Foodblogging is really pushing my boundaries and I am loving it. It’s not just that I’ve learned to bake with all of these alternative, low carb ingredients, although that is certainly part of it. But I have also discovered a whole world of food I never knew existed. The foodporn sites like Foodgawker and Tastespotting are largely to blame. Almost daily I come across some food I’ve never heard of, or see ingredients combined in unique and ingenious ways. I know without question that I am outclassed as a baker and a cook, but it hardly matters to me. I am simply enjoying the learning process and taking inspiration as it comes. Even when I fail miserably (low carb disappearing meringue, anyone?).
I’d never heard of gnudi until I ran across it on a food photo site. But I instantly recognized it as something I could make low carb and it would be as good as the original. In its most basic form, gnudi is the ricotta filling of ravioli, without the ravioli. “Nude” ravioli, so to speak, which is exactly what it means in Italian. I saved a link to someone’s recipe somewhere, but I haven’t been able to find it since. I save a lot of recipes in various places all over the internet. I have set up numerous virtual recipe boxes and I can never remember where I’ve seen things I want to make. It’s a sickness, it really is.
Thank goodness for Giada Di Laurentiis. Her straightforward gnudi recipe came to my rescue when I finally decided I wanted to make these. I just so happened to have all of the ingredients, including the whole milk ricotta. I would love to try it with fresh ricotta, but that’s not readily available in this particular suburb of Boston. If only I could make it to the North End more often. I did change the proportions a little, with less spinach and more ricotta. I also kept it low carb by using a combination of carbalose flour and gluten flour. For a sauce, I went with my basic homemade Rosemary Tomato Sauce. I’ve seen some lovely pairings with a sage butter sauce but I didn’t have any fresh sage at hand and I didn’t want to be messing with a last-minute sauce. Not with three kids around, clamouring for dinner!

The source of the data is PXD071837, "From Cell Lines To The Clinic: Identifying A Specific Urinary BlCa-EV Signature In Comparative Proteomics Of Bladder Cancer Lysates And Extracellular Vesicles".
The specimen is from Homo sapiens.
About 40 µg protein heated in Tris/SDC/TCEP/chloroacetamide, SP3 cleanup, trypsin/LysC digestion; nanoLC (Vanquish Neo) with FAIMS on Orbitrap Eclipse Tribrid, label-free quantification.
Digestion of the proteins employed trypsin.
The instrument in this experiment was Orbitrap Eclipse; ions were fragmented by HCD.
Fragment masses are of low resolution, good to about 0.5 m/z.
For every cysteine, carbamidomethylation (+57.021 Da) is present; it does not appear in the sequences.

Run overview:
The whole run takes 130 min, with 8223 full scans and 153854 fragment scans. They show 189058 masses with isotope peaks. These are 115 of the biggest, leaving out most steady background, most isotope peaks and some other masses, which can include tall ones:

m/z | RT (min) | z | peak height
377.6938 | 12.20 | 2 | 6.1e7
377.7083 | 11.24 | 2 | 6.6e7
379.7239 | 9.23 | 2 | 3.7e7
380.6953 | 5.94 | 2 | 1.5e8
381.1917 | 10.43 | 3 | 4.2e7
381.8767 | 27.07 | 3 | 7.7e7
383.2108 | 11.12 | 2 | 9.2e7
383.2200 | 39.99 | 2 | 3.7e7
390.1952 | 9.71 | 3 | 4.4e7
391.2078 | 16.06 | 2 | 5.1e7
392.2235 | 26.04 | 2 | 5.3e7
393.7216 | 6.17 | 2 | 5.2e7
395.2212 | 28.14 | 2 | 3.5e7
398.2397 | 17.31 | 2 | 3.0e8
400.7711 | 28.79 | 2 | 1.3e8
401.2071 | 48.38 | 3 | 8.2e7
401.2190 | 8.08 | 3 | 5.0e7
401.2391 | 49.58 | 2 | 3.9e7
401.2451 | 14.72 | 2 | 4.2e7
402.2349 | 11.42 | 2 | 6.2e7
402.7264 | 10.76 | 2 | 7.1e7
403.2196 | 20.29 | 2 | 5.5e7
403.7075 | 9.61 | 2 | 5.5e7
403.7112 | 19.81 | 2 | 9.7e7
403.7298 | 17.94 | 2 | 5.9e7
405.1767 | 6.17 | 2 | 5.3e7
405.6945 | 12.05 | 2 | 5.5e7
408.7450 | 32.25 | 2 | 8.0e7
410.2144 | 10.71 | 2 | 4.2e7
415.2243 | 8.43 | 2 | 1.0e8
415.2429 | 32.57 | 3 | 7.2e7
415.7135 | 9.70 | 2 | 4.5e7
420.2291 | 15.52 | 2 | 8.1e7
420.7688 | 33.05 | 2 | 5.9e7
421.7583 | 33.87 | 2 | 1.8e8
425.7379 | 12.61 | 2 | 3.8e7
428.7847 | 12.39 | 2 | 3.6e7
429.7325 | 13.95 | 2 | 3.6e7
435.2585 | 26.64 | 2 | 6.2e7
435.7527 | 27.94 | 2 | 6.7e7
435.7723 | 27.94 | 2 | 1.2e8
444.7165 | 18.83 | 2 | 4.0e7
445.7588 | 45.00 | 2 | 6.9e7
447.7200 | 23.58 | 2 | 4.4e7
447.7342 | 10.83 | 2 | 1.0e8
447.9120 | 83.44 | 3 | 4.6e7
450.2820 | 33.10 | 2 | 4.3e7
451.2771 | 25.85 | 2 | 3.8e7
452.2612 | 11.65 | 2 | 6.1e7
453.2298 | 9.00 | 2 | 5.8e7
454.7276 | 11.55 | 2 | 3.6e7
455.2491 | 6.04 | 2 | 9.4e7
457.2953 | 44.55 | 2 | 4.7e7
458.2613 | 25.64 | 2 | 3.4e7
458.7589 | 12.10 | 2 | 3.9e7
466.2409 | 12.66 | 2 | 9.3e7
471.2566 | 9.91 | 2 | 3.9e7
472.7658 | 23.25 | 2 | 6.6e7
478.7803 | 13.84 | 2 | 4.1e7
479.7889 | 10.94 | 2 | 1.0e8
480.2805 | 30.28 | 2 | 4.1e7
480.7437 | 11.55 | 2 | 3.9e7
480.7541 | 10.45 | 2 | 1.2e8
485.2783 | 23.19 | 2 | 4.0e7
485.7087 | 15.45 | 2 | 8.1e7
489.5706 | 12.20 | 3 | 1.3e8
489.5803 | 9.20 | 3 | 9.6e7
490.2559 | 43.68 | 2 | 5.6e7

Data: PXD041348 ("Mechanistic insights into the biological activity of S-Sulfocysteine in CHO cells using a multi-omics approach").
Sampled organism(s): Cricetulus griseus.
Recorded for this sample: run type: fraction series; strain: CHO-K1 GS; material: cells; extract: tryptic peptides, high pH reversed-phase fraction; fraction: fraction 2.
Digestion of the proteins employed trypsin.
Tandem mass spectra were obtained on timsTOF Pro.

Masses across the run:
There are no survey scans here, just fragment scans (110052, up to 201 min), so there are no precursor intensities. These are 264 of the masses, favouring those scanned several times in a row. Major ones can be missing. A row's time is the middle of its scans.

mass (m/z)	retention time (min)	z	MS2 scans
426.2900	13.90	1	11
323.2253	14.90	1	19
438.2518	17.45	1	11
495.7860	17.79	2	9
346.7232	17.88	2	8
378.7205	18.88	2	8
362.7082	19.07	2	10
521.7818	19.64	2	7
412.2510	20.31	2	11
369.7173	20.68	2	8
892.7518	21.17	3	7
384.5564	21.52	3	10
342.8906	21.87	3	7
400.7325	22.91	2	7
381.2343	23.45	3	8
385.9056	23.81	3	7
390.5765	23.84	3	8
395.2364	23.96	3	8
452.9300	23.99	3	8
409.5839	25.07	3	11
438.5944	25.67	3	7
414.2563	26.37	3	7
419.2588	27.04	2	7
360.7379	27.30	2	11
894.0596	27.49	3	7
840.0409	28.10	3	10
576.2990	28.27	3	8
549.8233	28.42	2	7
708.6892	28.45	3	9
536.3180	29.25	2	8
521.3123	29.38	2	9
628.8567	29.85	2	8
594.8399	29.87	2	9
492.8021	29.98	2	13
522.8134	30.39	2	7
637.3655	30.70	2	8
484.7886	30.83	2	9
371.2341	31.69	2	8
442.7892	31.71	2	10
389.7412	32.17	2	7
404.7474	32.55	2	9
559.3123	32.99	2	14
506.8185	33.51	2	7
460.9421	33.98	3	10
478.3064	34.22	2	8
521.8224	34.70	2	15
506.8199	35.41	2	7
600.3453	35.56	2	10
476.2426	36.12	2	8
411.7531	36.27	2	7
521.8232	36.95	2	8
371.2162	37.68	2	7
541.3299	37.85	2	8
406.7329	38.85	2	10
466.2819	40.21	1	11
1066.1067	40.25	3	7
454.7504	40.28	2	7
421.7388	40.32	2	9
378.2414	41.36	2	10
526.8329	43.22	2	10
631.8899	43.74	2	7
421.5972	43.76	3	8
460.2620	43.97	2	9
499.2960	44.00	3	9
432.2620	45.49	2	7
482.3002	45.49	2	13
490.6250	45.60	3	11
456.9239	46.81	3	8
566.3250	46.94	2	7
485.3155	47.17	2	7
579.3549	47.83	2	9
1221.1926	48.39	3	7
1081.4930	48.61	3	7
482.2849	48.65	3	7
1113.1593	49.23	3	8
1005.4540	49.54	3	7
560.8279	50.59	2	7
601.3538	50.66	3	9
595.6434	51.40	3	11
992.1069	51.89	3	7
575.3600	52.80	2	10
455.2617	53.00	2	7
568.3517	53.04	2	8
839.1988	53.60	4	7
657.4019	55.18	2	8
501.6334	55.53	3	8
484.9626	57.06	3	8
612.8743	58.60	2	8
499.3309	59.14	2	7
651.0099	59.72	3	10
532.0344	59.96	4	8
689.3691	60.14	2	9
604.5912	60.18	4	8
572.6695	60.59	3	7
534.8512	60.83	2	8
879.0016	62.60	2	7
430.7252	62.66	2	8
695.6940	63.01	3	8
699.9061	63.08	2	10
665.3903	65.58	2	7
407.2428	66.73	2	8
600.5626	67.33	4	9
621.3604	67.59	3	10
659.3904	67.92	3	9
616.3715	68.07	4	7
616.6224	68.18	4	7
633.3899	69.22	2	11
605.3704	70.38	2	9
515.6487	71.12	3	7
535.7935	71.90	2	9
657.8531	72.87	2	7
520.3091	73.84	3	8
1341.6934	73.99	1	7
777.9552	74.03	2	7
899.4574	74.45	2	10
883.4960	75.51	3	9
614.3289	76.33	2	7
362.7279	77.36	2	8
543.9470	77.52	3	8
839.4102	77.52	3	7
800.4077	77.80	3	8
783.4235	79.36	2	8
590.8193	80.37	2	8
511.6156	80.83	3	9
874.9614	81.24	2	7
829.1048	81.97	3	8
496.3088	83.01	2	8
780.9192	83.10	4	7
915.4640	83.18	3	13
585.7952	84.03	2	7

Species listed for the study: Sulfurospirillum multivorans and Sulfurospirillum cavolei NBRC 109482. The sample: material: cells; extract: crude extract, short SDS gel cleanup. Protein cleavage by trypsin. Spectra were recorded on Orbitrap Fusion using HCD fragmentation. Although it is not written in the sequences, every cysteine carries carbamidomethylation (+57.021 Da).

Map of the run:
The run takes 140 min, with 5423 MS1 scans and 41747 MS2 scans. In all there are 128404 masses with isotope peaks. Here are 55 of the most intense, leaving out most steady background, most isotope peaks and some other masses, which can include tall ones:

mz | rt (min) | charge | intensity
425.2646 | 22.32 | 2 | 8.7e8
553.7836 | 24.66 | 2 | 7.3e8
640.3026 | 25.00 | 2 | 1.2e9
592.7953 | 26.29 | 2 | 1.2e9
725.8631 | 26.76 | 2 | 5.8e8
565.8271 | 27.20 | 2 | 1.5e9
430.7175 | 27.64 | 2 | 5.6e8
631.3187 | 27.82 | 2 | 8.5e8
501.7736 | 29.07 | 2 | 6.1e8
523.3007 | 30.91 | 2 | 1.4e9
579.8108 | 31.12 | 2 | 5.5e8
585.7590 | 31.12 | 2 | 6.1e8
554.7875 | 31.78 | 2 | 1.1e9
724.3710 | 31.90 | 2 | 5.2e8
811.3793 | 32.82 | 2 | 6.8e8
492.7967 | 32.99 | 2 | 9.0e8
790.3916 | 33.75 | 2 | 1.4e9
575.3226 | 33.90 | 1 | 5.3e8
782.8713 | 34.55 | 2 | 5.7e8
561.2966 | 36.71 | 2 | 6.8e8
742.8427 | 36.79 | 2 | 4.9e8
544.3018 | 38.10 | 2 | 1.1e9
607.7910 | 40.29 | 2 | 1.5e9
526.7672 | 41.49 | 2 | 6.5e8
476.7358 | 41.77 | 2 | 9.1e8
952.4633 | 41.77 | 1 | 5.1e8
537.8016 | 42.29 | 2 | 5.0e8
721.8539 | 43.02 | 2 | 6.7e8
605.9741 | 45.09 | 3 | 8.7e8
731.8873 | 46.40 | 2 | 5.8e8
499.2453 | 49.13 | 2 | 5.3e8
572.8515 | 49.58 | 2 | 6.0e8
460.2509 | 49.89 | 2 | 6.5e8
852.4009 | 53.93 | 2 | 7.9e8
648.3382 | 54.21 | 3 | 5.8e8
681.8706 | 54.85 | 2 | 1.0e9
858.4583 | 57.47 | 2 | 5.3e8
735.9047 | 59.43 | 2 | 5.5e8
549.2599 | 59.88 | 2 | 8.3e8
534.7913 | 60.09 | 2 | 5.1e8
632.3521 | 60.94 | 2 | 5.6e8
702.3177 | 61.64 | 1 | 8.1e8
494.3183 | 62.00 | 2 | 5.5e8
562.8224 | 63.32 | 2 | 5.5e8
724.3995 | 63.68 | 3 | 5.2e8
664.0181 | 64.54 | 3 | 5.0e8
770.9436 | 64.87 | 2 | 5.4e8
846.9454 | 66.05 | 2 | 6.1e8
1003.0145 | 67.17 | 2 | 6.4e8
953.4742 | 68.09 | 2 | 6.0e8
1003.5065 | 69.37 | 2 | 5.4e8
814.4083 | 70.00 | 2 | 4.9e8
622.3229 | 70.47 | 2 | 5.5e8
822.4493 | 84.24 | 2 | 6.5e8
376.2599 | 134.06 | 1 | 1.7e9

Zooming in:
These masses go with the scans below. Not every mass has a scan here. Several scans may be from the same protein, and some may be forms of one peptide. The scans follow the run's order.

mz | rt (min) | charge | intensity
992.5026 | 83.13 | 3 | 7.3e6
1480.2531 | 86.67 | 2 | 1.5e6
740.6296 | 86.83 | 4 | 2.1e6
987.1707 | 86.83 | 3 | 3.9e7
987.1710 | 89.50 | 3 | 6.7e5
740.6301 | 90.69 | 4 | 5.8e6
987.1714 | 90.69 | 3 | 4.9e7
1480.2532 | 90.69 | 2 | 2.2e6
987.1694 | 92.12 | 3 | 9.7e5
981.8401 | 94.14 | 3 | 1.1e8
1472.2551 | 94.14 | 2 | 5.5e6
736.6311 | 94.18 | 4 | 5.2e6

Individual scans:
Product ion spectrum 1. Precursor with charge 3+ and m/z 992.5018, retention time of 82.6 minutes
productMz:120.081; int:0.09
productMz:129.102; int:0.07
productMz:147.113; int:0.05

The Results: Who knew you could have ravioli without the actual pasta? Well, clearly other people did, but I certainly did not. And I am pleased to pronounce it delicious. The little gnudi were light and soft, without being at all chewy or rubbery, which was my main concern. The flavour was great on its own, but even better with a small complement of tomato sauce. And the best part for me was that it was remarkably filling. Given my level of fitness and my fast metabolism, I am often left hungry by low carb meals, but this kept me feeling full all through the night.
Although these are quite simple to make, forming them does take a bit of time. Unlike the instructions in the original recipe, I found that it was easier to drop spoonfuls of dough into the flour and roll it before actually shaping each one. Give yourself a bit of time to form all of the gnudi prior to cooking them. You also want to make sure to squeeze your spinach of all excess moisture so that the gnudi hold together properly. The sauce can be made ahead of time and rewarmed when the gnudi are ready.
Spinach Ricotta Gnudi with Rosemary Tomato Sauce – adapted from Giada Di Laurentiis
1 1/4 cup whole milk ricotta cheese
1 10-oz package frozen spinach, thawed and squeezed dry
1 cup grated parmesan
2 large eggs
2 large egg yolks
1 tsp salt
1 tsp freshly ground pepper
1/4 tsp ground nutmeg
3 tbsp carbalose flour, plus 1/2 cup for dusting
2 tbsp gluten flour
2 tbsp olive oil
1/2 medium onion, finely chopped
2 tbsp fresh rosemary, diced
1 14-oz can diced tomatoes
salt and pepper to taste
In a large bowl, combine ricotta, spinach, parmesan, eggs and egg yolks. Mix well to combine. Add flours, salt, pepper and nutmeg and mix thoroughly.
Bring a large pot of salted water to a gentle boil.
Pour remaining carbalose flour into a shallow plate. Drop 1/2 tablespoons of ricotta mixture into flour and roll gently until fully covered. Tap off excess flour and form into slightly flattened balls. Set aside until all gnudi are formed.
Using a slotted spoon, gently slide gnudi into boiling water, being careful not to overcrowd the pot. Work in batches if necessary. Remove gnudi with a slotted spoon once they float to the top and have cooked for four minutes. Let drain on a paper-towel lined plate.
For the sauce, heat oil over medium in a large skillet until shimmering. Add onions and cook until translucent but not brown, about 5 minutes. Stir in rosemary and cook until fragrant, about 30 seconds. Add tomatoes with juices, salt and pepper and bring to a simmer. Cook for 20 minutes, until slightly thickened.
Serve gnudi with sauce and freshly grated parmesan cheese.
Serves 6. Each serving of gnudi has a total of 11.6g of carbs and 3.9g of fiber, but this includes all of the flour for dusting and you won’t use it all up. Each serving of sauce has 3.9g of carbs but you can go lightly on this to keep the carbs to a minimum.